Azerbaijani filmmaker Asif Rustamov is one of the jury members of 36th FIFF NETPACK section.
He is a graduate of Azerbaijan State University of Culture and Art. His filmography includes short films With theBack of Kybla and documentaries like The Crossroard, Time of Mercy and Sun City. The House won awards in Asiatica Film Mediale (Italy), Cine Pobre (Cuba) and Houston (US), and was screened at Eurasia (Kazakhstan), Kineforum (Russia), Rotterdam (Netherlands), Clermont-Ferrand (France), Fribourg (Switzerland), and Cottbus (Germany).
In an exclusive interview with the Press Office, Rustamov talked about his country’s cinema and Russian influence.
What is your take on the NETPACK entries this year’s festival?
I haven’t watched the films yet, but I’m confident there won’t be a lot of differences with those screened in Azerbaijani festivals. I mean, there are some local movies that are very important for a festival, and a collection of international films that are also very important to screen, which NETPACK is doing.
Tell us about Azerbaijan’s cinema?
Russia had a popular film industry before the collapse of the former Soviet Union. Russian cinema had a huge impact not just on Azerbaijan’s cinema but on many others in the region. There were big names and films like Andrei Tarkovsky, Nikolay Fyodorov, and Alexander Dovzhenko. Soviet cinema is so unique that Azeri cinema is still borrowing from it.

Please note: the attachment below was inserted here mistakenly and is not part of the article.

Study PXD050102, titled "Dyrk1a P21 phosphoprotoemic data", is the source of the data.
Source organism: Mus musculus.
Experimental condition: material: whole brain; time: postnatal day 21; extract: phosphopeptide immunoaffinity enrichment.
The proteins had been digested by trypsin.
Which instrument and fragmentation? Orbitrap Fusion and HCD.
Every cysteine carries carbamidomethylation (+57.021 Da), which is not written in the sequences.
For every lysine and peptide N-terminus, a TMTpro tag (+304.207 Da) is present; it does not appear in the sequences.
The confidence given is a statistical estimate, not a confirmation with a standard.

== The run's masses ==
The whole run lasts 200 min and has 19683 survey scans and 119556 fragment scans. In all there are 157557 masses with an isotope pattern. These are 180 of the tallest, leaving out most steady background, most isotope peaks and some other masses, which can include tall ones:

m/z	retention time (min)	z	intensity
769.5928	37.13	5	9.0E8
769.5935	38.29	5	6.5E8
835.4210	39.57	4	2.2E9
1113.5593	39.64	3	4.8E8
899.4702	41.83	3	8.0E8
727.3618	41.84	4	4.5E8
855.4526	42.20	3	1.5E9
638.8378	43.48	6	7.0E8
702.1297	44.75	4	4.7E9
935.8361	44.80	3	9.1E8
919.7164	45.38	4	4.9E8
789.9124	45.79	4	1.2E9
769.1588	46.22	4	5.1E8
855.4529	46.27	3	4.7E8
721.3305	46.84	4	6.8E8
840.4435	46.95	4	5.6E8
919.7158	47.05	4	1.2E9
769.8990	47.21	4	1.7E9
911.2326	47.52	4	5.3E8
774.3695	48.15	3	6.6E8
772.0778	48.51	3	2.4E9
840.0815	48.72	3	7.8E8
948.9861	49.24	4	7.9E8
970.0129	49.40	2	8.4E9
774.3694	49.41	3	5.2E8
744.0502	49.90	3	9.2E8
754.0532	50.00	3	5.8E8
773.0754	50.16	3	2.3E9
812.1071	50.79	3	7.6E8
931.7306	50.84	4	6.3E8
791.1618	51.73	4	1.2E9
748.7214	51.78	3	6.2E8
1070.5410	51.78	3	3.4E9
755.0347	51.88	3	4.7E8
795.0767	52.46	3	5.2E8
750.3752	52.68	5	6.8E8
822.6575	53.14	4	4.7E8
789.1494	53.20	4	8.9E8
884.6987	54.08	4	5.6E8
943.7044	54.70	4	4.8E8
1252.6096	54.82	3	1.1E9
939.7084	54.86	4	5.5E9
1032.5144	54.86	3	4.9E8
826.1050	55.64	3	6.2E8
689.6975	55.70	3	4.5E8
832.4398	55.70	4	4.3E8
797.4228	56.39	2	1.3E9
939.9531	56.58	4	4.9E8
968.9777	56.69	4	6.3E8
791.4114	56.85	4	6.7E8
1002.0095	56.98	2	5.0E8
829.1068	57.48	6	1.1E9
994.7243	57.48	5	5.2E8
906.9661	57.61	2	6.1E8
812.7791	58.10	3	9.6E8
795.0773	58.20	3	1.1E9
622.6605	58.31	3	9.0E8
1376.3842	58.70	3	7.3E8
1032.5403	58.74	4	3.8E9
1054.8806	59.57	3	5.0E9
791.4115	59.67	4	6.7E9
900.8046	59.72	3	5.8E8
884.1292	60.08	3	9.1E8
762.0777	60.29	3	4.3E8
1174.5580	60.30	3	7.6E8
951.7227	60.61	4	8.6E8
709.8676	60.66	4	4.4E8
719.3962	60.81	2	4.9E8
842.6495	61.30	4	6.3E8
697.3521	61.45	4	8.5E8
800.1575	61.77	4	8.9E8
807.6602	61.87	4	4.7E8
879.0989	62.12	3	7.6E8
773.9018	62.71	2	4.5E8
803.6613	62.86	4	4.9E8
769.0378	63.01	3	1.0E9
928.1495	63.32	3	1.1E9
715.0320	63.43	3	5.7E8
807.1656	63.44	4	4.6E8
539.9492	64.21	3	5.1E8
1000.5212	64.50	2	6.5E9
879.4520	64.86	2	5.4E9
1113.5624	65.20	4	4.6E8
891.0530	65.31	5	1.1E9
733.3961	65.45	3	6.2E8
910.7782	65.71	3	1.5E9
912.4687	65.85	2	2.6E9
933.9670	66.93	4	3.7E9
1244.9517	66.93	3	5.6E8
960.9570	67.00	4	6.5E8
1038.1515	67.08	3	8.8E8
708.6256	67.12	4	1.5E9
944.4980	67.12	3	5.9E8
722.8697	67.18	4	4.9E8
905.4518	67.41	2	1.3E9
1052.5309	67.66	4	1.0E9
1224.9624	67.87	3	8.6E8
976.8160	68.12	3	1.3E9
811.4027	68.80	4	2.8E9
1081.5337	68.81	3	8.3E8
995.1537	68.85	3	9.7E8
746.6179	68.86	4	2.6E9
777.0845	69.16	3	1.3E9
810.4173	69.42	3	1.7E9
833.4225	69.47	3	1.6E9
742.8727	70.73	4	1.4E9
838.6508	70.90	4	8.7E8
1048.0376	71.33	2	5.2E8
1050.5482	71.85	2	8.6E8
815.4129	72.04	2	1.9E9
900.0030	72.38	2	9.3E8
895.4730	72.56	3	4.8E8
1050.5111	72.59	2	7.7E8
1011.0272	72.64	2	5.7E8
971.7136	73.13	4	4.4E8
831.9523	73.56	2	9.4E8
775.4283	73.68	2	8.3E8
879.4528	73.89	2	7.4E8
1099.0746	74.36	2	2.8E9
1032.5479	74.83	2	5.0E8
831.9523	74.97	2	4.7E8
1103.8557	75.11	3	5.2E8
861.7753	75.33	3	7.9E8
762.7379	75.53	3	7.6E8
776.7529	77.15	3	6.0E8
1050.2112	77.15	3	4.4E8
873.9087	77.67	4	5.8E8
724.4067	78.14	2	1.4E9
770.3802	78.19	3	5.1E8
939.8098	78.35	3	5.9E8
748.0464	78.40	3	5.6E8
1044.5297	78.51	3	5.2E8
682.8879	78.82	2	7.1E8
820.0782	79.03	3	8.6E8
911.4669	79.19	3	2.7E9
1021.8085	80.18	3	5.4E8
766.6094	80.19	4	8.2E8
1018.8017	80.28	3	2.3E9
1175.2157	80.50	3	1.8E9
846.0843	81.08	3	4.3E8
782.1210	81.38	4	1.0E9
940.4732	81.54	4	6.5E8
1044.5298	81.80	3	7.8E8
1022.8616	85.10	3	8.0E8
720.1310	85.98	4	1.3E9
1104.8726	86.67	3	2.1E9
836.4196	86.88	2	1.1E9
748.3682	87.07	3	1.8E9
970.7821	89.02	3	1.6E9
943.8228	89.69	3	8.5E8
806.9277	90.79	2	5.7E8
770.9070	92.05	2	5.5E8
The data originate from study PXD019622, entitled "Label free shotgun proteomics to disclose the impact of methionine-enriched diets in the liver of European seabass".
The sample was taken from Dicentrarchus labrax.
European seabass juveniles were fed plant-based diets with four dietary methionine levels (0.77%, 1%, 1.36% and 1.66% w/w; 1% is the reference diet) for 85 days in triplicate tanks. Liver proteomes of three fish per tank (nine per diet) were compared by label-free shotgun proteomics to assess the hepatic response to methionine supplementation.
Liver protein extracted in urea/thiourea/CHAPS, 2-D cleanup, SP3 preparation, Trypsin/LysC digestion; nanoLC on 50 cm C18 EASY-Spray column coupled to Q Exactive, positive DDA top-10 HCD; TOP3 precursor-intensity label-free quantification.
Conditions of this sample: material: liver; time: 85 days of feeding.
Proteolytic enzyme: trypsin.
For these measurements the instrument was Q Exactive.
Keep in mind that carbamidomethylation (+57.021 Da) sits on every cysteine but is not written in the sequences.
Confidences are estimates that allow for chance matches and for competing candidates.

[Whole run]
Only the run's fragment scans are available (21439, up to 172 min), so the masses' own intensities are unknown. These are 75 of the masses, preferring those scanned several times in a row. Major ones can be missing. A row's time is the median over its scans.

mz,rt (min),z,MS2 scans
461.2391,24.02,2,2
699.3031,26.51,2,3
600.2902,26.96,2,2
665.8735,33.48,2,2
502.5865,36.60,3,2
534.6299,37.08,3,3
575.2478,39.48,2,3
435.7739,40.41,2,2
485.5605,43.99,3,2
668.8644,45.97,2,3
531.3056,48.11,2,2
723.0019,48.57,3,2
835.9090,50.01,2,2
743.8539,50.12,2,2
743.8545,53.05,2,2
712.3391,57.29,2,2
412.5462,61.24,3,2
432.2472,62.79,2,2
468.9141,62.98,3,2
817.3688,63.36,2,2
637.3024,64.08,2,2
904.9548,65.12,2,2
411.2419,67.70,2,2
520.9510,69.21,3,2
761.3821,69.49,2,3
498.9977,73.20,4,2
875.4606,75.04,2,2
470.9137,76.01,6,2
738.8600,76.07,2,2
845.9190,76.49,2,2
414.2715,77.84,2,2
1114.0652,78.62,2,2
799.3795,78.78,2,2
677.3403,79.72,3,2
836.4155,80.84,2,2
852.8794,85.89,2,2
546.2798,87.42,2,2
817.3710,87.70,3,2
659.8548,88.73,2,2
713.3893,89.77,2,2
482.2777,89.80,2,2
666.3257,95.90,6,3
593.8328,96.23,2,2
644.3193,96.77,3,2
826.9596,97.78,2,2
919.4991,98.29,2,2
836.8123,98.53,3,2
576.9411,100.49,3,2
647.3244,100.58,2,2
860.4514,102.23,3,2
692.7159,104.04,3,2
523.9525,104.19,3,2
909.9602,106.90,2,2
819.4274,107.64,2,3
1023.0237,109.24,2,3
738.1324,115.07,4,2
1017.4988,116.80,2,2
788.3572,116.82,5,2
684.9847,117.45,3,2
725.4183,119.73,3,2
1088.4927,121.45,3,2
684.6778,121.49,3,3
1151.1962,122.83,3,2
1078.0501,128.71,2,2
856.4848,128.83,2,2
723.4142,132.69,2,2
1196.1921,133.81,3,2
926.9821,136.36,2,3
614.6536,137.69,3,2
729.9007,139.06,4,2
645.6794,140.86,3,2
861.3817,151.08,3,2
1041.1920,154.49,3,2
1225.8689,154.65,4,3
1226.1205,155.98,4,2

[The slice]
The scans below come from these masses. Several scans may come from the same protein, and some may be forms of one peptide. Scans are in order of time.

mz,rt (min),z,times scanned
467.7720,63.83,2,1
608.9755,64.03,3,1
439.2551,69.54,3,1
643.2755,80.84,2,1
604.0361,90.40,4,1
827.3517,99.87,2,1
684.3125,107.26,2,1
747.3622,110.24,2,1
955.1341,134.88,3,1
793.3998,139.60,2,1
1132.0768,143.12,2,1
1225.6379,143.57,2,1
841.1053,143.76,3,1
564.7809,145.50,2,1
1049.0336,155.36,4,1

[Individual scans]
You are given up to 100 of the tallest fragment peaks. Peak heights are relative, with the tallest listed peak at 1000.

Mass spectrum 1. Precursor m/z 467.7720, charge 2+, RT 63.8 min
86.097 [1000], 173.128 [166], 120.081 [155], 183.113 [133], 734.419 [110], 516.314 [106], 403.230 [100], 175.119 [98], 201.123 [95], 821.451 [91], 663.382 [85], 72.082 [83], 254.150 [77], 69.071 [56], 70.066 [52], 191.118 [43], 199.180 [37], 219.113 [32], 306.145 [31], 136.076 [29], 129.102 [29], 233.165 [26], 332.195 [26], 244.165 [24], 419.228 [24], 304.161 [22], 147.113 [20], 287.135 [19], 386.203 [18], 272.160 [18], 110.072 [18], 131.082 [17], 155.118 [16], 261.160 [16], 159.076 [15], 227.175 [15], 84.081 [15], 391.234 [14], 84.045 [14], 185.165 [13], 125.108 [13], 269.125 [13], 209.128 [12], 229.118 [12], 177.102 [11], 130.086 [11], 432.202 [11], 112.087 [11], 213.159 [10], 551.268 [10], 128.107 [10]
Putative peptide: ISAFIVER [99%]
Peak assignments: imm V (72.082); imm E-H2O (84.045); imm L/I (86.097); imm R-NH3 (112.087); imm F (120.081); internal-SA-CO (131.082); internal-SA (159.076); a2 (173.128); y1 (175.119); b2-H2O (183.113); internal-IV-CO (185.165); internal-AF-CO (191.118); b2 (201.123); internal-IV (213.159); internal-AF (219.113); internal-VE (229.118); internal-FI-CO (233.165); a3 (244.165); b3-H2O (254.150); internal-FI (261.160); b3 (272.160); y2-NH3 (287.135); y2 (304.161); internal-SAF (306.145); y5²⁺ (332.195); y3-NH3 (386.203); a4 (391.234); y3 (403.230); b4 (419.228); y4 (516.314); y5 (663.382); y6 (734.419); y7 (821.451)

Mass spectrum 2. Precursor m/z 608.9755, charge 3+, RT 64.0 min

The Soviet cinema is still taught in universities and film schools as well. European cinema equally has an impact on our cinema. Other influences include those of Hollywood and the new waves in Germany and France. True, Hollywood movies are not taught in schools, but they still have a major impact on our cinema industry.
Iran and Azerbaijan have cultural commonalities. What about the cinema?
These two neighbors have similarities in lifestyle and culture but not in cinema. As I said, the former Soviet cinema still reigns supreme in our country. There is no independent Azerbaijani film industry. It’s still more like the Russian film industry. On the other hand, your cinema is sophisticated and stylish. It reflects your culture, and because of this, it’s popular worldwide. The same conclusion cannot be drawn for Azerbaijan’s cinema.
Presided over by writer-director Reza Mirkarimi, the 36th edition of Fajr International Film Festival runs in Charsou Cineplex and other venues in Tehran until April 27. The organizers are receiving over 300 special guests, ranging from filmmakers to screenwriters, actors to critics and scholars. A-listers American director Oliver Stone and Italian actor Franco Nero are also attending right now.